Two Ranchers, Two Fires, Too Long Behind Bars

The resentencing of Dwight and Steven Hammond illustrates the injustices wrought by mandatory minimums.


The occupation of buildings at Oregon's Malheur National Wildlife Refuge by a group of armed and disgruntled ranchers has brought national attention to a case that illustrates the injustices wrought by mandatory minimum sentences. The men who took over the buildings on January 2, led by Nevada rancher Ammon Bundy, broke off from a protest in support of Dwight and Steven Hammond, father-and-son Oregon ranchers who were each sentenced to five years in federal prison for setting brush-clearing fires that spread to public land. Unfortunately, the intense hostility that the occupation has aroused among progressives has overshadowed a case that otherwise could help advance a transideological alliance in favor of reforming our excessively rigid and punitive criminal justice system, which is especially rigid and punitive in its treatment of drug offenders.

The Hammonds, who have distanced themselves from Bundy and his followers, reported to federal prison in California last week. Because their original sentences were lengthened after the government challenged them, this is the second time Dwight, who is 73, and Steven, who is 46, have gone to prison for fires they set on their own property in 2001 and 2006. The first fire, which the Hammonds said was intended to eliminate invasive juniper trees, burned 138 acres of federal land. The second fire, a "back burn" aimed at protecting the Hammonds' winter feed from wildfires ignited by lightning, consumed one acre of federal land.

To put those numbers in perspective, the Hammonds' land totals about 10,000 acres, interspersed with several times as much federal land. Neither fire injured anyone, and the jury in the Hammonds' 2012 trial determined that the total property damage came to less than $2,000. The judge who sentenced the Hammonds said the damage to sagebrush and juniper trees caused by the larger fire might have totaled more than $100, although "I think Mother Nature's probably taken care of any injury." In fact, the Bureau of Land Management (BLM) concluded that the 2001 fire improved the federal land it affected.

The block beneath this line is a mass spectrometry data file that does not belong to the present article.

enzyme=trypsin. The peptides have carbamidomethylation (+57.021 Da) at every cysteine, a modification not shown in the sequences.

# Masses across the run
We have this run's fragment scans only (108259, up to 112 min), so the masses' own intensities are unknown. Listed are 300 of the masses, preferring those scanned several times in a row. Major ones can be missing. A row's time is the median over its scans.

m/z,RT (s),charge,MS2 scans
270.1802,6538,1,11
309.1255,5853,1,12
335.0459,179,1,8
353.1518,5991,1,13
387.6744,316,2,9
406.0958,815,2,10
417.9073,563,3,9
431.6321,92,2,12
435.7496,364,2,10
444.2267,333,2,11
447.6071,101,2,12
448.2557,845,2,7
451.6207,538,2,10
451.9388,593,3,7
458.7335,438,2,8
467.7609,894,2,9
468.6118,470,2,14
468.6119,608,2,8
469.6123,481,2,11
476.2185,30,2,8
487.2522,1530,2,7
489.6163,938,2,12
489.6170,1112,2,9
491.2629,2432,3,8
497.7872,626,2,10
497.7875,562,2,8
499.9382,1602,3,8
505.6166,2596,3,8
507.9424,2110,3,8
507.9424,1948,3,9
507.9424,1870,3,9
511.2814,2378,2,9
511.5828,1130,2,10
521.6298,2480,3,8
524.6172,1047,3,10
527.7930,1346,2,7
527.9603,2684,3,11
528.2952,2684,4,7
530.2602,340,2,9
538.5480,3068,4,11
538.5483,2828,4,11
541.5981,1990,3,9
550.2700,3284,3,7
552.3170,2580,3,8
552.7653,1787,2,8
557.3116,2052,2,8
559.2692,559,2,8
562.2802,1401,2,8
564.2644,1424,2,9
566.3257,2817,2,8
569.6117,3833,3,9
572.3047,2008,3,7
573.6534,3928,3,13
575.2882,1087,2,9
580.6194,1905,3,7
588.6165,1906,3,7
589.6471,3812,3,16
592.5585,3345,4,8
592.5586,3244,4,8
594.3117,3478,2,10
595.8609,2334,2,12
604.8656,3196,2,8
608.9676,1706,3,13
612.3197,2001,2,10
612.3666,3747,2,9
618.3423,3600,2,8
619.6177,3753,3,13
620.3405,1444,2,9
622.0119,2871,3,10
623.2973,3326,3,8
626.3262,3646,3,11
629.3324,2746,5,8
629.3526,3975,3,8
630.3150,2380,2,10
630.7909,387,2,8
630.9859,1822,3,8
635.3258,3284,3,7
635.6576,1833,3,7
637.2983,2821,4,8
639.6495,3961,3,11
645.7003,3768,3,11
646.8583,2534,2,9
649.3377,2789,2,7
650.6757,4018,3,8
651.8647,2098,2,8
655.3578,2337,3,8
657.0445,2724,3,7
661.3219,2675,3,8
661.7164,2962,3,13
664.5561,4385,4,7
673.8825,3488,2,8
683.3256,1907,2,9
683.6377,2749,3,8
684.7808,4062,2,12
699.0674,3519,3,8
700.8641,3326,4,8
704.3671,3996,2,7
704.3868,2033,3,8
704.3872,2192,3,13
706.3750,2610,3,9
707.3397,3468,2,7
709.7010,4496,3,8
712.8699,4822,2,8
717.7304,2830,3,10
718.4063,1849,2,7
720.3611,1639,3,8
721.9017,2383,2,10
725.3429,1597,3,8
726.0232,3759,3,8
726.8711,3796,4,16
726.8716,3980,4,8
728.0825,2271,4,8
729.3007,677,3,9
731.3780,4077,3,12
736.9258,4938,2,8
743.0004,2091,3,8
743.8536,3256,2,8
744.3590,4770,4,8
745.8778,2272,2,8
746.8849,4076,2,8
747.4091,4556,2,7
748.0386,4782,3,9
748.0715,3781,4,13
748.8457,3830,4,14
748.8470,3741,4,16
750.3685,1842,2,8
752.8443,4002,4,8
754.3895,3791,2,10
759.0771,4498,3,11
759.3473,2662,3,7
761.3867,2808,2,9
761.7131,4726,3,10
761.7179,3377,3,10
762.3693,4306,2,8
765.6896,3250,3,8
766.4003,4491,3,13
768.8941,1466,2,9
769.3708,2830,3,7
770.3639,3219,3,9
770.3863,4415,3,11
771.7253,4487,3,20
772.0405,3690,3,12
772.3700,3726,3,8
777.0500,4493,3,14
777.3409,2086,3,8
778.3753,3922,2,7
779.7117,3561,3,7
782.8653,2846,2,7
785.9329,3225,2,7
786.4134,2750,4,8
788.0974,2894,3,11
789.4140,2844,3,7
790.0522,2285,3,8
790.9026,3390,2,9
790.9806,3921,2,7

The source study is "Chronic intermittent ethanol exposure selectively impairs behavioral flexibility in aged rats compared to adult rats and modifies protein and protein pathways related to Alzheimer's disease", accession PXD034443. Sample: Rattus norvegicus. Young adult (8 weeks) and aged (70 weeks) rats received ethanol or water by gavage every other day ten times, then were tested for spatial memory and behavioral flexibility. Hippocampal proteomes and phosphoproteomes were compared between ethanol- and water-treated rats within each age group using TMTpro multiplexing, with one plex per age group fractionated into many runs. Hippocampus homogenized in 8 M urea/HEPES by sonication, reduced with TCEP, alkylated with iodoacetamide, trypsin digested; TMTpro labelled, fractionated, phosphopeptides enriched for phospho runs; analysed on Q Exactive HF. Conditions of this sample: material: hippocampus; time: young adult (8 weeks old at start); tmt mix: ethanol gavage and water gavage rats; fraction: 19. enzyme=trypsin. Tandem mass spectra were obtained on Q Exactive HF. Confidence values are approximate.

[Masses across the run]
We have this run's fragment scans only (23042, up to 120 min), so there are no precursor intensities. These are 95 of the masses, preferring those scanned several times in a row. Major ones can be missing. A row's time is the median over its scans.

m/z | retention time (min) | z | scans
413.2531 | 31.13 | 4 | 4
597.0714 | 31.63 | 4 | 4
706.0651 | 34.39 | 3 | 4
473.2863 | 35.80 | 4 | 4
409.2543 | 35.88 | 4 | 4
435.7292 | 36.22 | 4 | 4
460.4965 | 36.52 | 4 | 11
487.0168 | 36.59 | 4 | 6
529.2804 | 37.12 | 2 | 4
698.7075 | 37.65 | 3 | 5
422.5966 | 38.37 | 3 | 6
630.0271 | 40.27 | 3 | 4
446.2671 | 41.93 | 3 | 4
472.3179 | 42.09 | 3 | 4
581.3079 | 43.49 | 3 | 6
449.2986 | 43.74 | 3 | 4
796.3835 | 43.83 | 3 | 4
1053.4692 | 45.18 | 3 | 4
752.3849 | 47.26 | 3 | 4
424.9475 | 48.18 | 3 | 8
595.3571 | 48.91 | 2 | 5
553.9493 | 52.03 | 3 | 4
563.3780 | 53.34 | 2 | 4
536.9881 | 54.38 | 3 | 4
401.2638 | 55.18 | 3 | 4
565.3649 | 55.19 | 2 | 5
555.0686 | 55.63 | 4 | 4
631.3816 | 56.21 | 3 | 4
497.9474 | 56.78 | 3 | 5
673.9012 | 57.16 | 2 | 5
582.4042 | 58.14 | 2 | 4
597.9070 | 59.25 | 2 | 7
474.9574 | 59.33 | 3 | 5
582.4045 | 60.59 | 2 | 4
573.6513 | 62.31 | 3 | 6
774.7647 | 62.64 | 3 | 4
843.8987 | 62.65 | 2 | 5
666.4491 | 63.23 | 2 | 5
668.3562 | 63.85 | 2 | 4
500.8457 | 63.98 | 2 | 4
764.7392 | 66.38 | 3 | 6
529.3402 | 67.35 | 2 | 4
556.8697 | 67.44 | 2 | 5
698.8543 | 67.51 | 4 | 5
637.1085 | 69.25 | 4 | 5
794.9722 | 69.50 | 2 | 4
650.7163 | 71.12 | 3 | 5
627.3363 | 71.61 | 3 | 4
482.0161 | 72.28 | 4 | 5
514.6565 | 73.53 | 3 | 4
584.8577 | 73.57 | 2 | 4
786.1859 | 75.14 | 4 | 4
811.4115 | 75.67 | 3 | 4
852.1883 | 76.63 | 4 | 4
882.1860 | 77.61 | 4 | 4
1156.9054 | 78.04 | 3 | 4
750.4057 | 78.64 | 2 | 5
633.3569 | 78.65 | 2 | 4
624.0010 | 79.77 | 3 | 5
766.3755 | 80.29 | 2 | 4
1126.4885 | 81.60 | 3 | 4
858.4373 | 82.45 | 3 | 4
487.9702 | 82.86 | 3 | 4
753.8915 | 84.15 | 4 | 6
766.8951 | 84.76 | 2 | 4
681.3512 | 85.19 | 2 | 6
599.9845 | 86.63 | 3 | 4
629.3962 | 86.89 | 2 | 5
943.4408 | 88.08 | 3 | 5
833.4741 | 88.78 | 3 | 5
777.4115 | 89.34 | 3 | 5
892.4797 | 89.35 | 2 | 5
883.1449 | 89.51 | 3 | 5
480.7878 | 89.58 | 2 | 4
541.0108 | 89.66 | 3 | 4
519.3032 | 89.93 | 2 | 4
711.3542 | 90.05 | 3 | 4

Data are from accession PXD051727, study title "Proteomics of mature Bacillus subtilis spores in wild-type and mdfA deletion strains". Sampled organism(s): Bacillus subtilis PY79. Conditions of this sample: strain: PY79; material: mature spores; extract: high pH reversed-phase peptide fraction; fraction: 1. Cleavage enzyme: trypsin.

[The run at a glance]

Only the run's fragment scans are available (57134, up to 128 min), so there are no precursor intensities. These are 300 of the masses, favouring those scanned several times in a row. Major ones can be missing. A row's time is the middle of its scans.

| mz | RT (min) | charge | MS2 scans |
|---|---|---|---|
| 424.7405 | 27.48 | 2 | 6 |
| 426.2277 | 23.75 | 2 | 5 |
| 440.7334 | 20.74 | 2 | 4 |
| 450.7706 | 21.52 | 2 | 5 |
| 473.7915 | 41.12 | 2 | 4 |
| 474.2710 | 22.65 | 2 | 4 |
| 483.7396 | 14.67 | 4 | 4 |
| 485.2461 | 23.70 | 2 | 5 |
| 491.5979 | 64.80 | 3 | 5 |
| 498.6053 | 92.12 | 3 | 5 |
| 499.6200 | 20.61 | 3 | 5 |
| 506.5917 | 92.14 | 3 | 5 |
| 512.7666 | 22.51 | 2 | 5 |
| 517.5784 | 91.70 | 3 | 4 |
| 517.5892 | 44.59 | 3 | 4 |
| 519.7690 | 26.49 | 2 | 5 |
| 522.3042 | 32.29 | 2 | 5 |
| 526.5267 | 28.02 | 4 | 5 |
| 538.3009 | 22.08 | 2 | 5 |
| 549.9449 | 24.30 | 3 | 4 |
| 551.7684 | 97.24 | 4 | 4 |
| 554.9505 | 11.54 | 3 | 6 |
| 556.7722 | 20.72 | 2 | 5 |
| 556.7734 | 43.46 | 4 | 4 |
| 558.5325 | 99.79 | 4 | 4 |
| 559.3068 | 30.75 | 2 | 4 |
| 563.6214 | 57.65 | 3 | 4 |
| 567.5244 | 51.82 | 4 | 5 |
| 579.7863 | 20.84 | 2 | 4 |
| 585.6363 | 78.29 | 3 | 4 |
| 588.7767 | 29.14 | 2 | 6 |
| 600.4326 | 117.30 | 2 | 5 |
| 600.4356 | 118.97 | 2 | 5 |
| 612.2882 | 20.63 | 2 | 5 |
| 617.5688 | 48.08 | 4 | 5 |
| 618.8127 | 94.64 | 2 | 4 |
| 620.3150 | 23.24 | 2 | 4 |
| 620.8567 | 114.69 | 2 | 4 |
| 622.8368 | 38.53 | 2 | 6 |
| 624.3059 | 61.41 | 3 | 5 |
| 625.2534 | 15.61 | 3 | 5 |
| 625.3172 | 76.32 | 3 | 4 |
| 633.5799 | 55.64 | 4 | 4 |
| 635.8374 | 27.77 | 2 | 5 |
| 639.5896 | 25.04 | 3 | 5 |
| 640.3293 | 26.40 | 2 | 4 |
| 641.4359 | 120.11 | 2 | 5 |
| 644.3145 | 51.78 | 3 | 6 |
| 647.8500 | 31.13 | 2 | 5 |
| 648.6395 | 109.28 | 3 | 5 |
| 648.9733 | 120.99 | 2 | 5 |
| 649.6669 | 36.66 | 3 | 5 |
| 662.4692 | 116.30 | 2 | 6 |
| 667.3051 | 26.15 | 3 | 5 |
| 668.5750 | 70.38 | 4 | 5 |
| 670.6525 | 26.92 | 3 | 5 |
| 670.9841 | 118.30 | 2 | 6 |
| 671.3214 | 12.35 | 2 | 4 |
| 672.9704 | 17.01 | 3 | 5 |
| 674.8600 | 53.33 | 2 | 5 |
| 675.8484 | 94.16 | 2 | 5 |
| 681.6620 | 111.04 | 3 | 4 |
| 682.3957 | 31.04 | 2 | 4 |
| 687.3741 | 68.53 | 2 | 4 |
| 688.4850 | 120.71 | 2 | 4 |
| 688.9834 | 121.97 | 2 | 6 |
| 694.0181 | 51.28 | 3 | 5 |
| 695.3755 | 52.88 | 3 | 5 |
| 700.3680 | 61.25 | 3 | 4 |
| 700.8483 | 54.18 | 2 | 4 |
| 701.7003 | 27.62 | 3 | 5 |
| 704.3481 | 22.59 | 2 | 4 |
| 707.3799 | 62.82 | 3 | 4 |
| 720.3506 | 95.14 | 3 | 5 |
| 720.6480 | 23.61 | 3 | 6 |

Still, the prosecution argued, the Hammonds did not get permission from the BLM for the fires, which could have done worse damage. The government also alleged, based on the testimony of Dusty Hammond, Dwight's grandson and Steven's nephew, that the 2001 fire was aimed at covering up evidence of illegal deer hunting. U.S. District Judge Michael Hogan discounted that testimony at sentencing, noting that Dusty, "who was a youngster when these things happened," had a grudge against Steven because of the harsh discipline he had suffered at his hands. Hogan determined that federal sentencing guidelines recommended a range of zero to six months for Dwight and eight to 14 months for Steven. He sentenced them to three months and one year, respectively.

On the face of it, those sentences were illegal, because the Hammonds had been convicted of violating 18 USC 844(f)(1), which prescribes a five-year mandatory minimum prison term for anyone who "maliciously damages or destroys, or attempts to damage or destroy, by means of fire or an explosive," any federal property. Hogan thought it was unlikely that Congress, which enacted that mandatory minimum in 1996 as part of the Antiterrorism and Effective Death Penalty Act, intended it to cover the accidental burning of federal land "out in the wilderness." Such a sentence "would shock the conscience," he said, and violate the Eighth Amendment's ban on "cruel and unusual punishments" because it would be "grossly disproportionate to the severity of the offenses."

Even the federal prosecutor who asked for the mandatory minimum conceded that "perhaps the best argument…the defendants have in this case is the proportionality of what they did to what their sentence is." He admitted that the mismatch was "troubling." The government nevertheless challenged the sentences that Hogan deemed appropriate, arguing that the law gave him no choice but to impose the mandatory minimum. In 2014 the U.S. Court of Appeals for the 9th Circuit agreed, saying "a minimum sentence mandated by statute is not a suggestion that courts have discretion to disregard." That is why the Hammonds, who had already completed their original sentences, were ordered back to federal prison, the development that led to the protest that attracted Bundy and his followers.